Cabinet to consider proposed changes on Home to School transport

Findings of the recent home to school transport public consultation, and recommended changes to the service, have been published today in a Cabinet report (22 February).

The 10-week consultation, which ended on 4 January 2019, asked residents and organisations for views on how home to school transport services are delivered in Buckinghamshire.

The Council’s Cabinet is being asked to approve several recommendations at its meeting on 4 March 2019. The proposed recommendations aim to modernise services, making sure they are sustainable for the future.

Full details of the consultation results and recommendations can be found in the report at

Increasing demand on the service is currently causing unsustainable budget pressures and proposals in the report aim to address this.

These proposals will support young people by helping them to access education and develop their independence. There will be no change to arrangements for more than 5,000 pupils who are eligible for free travel. Any revisions, if agreed, would only apply to children and young people who are not eligible for free statutory home-to-school transport.

The proposals going to Cabinet for home to school transport services include:

• How we provide school transport – Many school and public bus services currently duplicate routes. We aim to reduce this, making services more efficient and offering children and young people more flexibility in their travel options.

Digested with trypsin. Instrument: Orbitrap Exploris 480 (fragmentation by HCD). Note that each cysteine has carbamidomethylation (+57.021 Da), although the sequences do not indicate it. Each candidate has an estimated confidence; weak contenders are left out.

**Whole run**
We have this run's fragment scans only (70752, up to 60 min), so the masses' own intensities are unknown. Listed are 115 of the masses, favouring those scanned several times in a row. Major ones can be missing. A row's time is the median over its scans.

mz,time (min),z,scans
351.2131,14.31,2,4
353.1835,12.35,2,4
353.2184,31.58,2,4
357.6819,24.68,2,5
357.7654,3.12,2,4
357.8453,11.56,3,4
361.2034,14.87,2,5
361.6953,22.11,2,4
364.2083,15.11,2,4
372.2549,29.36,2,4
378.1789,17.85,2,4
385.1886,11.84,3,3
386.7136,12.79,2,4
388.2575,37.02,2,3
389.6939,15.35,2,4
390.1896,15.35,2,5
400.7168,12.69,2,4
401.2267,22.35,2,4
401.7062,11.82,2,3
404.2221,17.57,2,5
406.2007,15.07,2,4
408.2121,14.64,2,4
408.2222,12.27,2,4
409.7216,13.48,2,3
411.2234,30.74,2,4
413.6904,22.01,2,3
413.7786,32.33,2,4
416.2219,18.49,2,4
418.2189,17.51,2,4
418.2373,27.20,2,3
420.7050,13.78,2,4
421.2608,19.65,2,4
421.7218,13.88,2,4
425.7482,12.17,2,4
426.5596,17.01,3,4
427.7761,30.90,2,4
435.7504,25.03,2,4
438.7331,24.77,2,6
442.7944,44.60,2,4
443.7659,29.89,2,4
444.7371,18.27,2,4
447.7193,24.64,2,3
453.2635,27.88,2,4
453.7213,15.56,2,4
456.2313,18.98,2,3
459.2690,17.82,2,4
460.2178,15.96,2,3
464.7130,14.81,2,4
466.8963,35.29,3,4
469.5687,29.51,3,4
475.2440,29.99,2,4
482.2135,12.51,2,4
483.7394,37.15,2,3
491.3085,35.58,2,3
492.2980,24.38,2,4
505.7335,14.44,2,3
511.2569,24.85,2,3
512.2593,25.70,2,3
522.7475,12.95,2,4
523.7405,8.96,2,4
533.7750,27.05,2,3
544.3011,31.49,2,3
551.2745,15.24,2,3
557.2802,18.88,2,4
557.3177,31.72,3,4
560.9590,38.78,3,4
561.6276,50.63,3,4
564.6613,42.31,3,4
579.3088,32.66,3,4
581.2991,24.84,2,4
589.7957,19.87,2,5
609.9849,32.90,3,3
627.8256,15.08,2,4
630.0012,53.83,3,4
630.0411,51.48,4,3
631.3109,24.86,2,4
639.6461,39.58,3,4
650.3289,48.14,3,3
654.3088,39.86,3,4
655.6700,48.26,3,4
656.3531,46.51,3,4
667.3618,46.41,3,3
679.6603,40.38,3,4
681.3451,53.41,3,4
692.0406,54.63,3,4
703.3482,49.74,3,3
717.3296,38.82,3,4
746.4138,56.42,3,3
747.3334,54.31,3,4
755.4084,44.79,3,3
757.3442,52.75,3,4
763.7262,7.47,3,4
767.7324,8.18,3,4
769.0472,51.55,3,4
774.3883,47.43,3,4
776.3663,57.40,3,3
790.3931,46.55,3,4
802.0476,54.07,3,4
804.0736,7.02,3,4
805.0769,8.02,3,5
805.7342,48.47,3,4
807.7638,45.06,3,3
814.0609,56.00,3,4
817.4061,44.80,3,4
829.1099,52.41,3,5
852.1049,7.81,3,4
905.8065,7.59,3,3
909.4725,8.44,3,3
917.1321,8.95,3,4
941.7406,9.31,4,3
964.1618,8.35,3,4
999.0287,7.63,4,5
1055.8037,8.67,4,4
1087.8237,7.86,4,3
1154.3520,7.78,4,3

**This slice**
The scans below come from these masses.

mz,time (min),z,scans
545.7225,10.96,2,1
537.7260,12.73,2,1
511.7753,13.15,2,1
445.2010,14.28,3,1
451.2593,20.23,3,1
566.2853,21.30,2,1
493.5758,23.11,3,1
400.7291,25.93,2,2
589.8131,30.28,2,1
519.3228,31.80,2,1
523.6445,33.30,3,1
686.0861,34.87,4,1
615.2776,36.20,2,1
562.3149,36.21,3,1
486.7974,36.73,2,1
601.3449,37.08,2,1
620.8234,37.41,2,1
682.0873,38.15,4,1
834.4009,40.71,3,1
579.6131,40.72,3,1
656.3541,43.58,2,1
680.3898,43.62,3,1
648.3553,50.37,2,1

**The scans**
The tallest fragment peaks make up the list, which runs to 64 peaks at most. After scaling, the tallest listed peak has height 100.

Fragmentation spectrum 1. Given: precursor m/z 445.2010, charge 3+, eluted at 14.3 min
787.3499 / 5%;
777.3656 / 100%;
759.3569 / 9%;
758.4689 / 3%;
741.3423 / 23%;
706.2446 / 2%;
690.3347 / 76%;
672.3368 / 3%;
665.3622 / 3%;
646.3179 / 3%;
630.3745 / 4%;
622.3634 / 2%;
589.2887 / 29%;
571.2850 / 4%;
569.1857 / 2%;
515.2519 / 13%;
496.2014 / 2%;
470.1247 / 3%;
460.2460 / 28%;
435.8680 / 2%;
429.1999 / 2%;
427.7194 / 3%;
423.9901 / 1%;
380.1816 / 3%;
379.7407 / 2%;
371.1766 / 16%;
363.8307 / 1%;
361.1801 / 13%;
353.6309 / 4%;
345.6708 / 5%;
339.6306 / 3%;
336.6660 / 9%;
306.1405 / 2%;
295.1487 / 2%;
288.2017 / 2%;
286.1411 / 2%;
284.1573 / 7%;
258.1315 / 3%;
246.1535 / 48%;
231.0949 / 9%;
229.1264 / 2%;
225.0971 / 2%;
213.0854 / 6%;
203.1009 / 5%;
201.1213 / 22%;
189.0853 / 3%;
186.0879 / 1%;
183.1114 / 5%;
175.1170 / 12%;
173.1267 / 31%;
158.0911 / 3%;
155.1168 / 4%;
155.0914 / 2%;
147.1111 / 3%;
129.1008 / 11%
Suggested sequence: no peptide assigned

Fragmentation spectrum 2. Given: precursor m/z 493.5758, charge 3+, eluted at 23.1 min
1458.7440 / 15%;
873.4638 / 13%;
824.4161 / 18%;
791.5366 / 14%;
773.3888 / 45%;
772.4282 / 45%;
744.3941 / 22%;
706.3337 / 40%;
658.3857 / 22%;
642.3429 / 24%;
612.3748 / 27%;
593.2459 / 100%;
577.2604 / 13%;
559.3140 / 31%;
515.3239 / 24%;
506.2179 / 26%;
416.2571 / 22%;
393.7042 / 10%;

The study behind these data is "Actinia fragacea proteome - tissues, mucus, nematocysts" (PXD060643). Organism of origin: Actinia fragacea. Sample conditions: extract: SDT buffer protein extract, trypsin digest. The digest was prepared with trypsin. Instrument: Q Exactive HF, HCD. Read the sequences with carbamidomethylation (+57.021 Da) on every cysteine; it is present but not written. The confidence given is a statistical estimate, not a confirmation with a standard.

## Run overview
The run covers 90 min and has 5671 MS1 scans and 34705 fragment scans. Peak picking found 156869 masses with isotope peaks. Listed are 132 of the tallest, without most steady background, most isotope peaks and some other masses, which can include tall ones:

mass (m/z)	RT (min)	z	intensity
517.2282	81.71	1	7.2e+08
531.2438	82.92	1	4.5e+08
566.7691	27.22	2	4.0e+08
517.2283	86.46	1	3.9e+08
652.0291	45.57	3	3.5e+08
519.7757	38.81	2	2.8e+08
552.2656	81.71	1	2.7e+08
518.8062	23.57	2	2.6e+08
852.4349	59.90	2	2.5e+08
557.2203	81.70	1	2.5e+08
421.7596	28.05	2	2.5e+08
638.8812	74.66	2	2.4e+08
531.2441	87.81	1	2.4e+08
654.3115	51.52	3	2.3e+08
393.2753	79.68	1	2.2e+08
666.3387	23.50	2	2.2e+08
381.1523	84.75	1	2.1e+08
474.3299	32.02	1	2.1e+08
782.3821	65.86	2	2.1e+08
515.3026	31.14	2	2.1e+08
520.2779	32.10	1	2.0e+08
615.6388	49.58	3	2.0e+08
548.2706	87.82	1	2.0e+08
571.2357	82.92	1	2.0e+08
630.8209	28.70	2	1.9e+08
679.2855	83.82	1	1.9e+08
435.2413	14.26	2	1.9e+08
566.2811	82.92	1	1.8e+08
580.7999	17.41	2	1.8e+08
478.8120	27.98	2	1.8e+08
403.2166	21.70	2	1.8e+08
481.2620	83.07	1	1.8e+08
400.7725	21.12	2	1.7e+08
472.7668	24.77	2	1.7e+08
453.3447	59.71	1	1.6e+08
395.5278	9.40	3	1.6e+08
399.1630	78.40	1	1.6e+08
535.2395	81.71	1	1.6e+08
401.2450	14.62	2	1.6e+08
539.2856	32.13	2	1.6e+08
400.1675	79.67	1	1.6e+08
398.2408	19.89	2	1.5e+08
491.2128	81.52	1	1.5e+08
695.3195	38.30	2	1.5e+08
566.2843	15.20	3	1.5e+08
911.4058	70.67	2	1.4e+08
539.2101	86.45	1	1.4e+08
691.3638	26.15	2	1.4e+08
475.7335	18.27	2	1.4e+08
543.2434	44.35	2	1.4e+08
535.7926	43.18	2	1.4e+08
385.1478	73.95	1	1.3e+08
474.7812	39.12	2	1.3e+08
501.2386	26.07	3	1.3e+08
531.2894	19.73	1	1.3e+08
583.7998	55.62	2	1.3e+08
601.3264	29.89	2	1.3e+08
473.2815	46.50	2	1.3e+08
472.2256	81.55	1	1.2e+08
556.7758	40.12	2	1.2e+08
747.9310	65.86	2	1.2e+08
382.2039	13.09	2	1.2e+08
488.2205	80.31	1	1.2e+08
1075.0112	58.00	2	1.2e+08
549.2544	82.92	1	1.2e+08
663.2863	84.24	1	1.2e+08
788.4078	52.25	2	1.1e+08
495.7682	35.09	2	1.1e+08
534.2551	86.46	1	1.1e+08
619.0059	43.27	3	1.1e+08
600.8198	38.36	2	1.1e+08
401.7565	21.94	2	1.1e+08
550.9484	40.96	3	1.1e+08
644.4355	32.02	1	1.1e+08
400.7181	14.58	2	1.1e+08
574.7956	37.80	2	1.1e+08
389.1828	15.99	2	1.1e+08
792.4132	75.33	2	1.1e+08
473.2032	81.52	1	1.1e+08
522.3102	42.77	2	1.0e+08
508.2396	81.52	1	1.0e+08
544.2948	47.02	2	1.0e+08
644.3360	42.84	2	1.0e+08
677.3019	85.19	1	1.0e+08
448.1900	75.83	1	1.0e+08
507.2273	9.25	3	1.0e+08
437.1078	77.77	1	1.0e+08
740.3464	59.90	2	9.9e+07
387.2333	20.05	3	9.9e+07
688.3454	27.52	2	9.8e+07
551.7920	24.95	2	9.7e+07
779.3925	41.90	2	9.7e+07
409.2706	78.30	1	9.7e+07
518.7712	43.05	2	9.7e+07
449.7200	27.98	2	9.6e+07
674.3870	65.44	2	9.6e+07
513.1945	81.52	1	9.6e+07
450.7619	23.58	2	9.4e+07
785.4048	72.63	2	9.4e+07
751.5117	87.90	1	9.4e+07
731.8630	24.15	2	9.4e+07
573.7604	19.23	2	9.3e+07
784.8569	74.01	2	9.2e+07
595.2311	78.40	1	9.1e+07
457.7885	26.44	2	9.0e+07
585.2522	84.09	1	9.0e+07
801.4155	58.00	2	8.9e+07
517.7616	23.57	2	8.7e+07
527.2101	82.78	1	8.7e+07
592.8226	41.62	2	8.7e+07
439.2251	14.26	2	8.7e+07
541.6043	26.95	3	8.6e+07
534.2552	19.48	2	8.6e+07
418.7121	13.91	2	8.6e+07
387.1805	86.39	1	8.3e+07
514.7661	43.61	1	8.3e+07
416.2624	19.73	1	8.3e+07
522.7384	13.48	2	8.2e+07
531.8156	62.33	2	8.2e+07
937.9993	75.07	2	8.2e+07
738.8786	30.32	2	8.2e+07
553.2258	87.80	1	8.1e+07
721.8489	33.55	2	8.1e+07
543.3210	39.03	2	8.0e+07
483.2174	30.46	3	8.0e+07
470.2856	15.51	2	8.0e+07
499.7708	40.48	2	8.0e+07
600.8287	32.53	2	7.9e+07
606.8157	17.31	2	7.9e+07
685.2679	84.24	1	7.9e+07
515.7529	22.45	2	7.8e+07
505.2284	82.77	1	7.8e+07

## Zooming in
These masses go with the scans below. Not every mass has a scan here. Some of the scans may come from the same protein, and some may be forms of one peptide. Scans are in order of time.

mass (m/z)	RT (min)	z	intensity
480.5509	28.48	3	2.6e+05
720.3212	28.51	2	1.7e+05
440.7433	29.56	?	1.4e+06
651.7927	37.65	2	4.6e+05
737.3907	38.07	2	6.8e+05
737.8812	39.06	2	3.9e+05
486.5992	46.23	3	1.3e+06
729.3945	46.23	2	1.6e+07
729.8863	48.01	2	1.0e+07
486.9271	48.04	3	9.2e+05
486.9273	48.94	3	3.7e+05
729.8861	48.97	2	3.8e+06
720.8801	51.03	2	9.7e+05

• Phasing out two historic local transport arrangements – in Ivinghoe [relating to Cottesloe School] and Evreham [relating to Chalfont Community College]. Parents in these two areas who choose a school which is not the nearest appropriate one for their child, would be required to pay for transport. This change would mean fair and consistent transport charges are applied to families across the whole county.

• Charging for transport for pupils with Special Educational Needs (SEN) aged 16-18 – In the future, parents of all children aged 16-18 years would be required to contribute towards their child’s travel. This includes parents of children with SEN. Students with SEN who attend college can apply for a bursary to assist with costs. Transport will still be provided to pupils with SEN which affects their ability to travel.

Mike Appleyard, Cabinet Member for Education and Skills, said: “We want to provide the best possible home to school transport service for children in Buckinghamshire we can, but rising costs mean we have to carefully consider the way we do this in the future.

“The proposals to be considered by the Cabinet aim to offer a high quality travel service for pupils that is both safe and sustainable for the future. There are a number of options to explore that will help up to achieve this.”

Mike added: “Where changes affect families we will ensure these are managed in as fair and as considerate a way as possible”.

The consultation was promoted across Buckinghamshire during the 10 week period, through local press, radio, social media, schools and libraries. Residents were asked to complete an online survey via the County Council website. They could also attend drop in sessions across the county, including two information sessions for children with SEND (Special Educational Needs and Disability).

Mike concluded; “Thank you to everyone who took part. Their feedback has been invaluable and has been used to help us develop the recommendations.”